verb (used with object), begrudged, begrudging.
to envy or resent the pleasure or good fortune of (someone): She begrudged her friend the award.
to be reluctant to give, grant, or allow: She did not begrudge the money spent on her children's education.

1350–1400; Middle English bigrucchen. See be-, grudge

begrudgingly, adverb
unbegrudged, adjective

begrudge, regret, resent (see synonym study at regret).

1. See envy. Unabridged
Based on the Random House Dictionary, © Random House, Inc. 2014.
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World English Dictionary
begrudge (bɪˈɡrʌdʒ)
1.  to give, admit, or allow unwillingly or with a bad grace
2.  to envy (someone) the possession of (something)

Collins English Dictionary - Complete & Unabridged 10th Edition
2009 © William Collins Sons & Co. Ltd. 1979, 1986 © HarperCollins
Publishers 1998, 2000, 2003, 2005, 2006, 2007, 2009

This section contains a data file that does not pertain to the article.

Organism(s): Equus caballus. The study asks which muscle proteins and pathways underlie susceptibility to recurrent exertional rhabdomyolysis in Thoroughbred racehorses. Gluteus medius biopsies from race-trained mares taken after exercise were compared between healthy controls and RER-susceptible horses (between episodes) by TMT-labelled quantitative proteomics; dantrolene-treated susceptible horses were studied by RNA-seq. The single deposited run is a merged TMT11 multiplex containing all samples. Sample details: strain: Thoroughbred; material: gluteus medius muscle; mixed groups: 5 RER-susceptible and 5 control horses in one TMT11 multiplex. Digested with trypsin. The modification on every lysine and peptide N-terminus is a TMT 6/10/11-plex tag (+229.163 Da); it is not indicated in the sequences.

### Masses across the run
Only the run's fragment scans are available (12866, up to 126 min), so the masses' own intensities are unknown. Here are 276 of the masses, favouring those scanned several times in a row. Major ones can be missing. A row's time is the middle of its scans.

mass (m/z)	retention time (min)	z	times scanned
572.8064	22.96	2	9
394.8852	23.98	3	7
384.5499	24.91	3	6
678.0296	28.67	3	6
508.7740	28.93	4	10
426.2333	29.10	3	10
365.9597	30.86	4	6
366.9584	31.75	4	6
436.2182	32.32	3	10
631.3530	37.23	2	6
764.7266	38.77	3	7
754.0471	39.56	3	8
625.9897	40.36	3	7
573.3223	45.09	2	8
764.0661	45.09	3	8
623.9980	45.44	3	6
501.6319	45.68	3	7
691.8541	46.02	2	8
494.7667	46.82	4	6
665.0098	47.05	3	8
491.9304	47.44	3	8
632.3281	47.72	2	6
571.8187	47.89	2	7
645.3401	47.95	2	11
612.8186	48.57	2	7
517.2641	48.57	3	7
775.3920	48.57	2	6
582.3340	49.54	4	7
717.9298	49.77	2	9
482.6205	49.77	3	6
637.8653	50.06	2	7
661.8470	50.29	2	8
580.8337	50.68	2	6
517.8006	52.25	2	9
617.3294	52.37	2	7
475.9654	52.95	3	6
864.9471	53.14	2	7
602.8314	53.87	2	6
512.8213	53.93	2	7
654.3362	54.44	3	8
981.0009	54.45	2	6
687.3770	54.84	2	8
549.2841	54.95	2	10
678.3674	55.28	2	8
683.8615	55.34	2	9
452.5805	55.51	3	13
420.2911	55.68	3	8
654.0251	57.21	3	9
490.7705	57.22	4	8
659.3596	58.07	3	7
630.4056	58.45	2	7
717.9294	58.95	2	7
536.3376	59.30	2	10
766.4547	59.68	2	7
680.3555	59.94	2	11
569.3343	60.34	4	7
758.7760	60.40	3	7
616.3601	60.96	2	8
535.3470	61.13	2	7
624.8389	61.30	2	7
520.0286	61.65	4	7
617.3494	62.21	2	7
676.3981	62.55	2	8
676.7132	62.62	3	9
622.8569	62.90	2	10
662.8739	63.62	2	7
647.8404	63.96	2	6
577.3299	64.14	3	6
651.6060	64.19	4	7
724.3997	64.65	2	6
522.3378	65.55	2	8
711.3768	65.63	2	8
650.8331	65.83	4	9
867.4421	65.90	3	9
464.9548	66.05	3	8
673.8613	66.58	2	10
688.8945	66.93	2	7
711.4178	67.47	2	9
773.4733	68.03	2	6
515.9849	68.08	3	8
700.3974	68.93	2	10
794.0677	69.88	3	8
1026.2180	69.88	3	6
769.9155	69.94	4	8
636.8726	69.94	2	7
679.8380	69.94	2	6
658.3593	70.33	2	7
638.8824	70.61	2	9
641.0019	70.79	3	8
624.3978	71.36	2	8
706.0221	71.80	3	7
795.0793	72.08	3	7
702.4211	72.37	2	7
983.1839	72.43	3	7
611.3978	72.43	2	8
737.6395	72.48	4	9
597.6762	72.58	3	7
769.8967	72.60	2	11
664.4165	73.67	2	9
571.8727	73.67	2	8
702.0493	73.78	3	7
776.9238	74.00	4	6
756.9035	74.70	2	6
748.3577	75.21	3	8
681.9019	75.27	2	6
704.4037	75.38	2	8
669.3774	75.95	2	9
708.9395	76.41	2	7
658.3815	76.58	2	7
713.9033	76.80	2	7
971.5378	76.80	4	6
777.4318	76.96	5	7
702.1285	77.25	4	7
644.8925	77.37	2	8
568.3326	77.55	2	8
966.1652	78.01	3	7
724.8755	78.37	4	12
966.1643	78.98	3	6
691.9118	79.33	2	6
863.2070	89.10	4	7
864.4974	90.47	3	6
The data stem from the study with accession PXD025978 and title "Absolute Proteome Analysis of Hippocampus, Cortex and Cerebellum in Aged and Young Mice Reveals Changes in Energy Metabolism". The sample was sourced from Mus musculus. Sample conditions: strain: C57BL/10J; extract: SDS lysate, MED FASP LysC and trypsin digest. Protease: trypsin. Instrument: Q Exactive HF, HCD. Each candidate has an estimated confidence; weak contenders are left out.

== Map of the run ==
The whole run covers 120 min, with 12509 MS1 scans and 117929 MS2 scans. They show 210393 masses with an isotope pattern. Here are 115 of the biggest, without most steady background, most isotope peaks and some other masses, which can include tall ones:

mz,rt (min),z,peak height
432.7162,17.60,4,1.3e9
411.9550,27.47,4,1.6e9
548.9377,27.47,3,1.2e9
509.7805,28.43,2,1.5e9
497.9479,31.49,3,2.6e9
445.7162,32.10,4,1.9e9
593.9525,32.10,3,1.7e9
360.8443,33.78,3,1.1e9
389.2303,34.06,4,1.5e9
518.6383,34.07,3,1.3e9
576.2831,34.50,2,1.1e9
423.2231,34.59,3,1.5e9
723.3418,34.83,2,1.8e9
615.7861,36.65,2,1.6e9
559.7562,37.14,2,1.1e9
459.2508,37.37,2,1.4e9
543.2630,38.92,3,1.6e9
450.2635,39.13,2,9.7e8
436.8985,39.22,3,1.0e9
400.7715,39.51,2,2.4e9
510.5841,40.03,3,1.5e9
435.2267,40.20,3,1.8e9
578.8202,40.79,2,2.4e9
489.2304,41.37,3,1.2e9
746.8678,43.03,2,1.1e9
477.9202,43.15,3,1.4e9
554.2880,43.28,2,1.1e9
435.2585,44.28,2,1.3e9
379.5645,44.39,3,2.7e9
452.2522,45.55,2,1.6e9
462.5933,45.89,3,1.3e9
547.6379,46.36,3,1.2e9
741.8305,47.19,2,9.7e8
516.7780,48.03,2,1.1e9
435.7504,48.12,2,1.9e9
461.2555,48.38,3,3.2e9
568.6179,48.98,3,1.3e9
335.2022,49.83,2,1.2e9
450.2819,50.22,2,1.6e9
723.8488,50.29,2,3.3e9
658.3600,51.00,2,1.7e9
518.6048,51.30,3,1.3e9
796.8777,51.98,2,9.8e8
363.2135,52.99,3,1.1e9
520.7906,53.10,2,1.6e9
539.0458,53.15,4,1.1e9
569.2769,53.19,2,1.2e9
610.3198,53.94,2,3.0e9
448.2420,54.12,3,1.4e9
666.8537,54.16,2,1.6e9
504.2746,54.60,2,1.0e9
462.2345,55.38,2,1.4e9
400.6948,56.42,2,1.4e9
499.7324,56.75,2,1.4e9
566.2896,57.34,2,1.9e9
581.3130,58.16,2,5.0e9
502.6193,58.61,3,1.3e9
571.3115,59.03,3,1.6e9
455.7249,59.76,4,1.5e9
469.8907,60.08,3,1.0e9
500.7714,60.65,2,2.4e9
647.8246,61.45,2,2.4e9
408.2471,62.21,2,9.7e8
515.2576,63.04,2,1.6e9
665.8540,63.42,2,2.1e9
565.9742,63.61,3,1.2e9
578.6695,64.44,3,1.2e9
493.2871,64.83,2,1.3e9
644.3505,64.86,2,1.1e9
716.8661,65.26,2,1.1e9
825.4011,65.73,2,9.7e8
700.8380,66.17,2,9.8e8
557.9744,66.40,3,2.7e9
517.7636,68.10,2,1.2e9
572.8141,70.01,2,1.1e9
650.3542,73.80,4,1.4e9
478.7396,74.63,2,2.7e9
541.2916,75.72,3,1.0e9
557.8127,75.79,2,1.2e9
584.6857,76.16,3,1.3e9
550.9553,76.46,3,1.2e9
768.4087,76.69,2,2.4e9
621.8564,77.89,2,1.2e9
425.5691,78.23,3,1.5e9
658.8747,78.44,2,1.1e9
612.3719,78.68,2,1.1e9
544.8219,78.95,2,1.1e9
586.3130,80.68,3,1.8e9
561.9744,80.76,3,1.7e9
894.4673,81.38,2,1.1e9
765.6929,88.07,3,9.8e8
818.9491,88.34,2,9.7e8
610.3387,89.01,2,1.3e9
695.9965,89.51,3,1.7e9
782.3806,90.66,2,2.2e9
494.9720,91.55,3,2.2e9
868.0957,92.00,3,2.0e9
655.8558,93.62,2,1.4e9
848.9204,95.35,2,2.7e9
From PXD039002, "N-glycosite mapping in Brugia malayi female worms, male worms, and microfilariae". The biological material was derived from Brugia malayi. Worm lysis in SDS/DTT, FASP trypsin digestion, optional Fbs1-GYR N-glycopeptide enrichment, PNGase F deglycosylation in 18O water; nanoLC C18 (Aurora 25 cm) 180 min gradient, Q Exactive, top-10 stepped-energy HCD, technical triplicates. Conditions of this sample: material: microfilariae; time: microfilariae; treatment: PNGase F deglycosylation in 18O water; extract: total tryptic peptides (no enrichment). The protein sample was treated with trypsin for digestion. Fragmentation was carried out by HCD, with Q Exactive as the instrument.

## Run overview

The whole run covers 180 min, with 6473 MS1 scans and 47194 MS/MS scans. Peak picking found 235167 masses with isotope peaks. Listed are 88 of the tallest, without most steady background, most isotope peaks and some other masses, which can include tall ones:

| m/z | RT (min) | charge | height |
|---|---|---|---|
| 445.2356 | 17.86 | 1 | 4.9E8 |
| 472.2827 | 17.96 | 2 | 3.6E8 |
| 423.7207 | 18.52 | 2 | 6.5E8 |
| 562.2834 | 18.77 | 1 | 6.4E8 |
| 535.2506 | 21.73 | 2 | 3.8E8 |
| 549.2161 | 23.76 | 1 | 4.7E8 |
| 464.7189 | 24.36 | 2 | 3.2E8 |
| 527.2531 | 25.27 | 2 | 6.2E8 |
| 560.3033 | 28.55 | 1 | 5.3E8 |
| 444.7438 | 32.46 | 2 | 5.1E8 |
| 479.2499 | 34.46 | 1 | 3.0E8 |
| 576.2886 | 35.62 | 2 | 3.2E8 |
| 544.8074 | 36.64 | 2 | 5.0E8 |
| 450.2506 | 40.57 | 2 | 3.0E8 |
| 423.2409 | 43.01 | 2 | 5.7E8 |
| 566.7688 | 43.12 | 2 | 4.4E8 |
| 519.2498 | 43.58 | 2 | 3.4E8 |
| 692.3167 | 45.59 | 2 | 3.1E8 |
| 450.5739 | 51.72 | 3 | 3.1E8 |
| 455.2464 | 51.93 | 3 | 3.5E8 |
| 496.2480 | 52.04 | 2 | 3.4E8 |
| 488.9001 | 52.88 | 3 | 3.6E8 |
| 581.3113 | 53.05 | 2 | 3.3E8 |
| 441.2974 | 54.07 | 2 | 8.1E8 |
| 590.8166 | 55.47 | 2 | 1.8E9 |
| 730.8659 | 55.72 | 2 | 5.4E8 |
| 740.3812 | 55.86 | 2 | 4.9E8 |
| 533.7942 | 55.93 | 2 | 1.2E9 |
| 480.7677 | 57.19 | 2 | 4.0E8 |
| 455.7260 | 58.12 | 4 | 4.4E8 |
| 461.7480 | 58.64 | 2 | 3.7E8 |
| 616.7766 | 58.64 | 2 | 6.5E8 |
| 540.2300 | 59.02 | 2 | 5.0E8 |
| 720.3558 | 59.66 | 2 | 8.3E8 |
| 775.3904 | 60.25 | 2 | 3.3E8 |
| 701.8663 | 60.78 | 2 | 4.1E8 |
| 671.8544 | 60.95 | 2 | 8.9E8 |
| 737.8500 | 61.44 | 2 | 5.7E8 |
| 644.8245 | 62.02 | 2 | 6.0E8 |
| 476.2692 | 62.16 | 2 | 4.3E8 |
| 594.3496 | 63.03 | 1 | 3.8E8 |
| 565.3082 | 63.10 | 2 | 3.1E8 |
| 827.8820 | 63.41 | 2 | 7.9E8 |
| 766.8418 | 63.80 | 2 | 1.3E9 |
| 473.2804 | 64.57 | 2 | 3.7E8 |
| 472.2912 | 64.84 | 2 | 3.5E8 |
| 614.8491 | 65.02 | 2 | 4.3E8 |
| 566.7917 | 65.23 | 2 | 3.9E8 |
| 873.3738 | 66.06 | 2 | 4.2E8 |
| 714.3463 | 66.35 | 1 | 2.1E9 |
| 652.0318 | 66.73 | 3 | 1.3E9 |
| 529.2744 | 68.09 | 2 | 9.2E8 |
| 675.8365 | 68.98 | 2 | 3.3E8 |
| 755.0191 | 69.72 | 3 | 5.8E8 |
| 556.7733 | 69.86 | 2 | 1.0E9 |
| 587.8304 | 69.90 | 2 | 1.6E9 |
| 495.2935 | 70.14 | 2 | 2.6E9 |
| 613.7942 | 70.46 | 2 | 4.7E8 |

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Word Origin & History

mid-14c., from be- + M.E. grucchen "to murmur" (see grudge).
Online Etymology Dictionary, © 2010 Douglas Harper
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Example sentences
So you don't need to begrudgingly list yourself online as friends with someone
  you're not crazy about.
And that work is no drudgery, no duty to begrudgingly carry out.
He begrudgingly acknowledged that he had more of a reputation as a checking
Staff members are helpful, but somewhat begrudgingly so.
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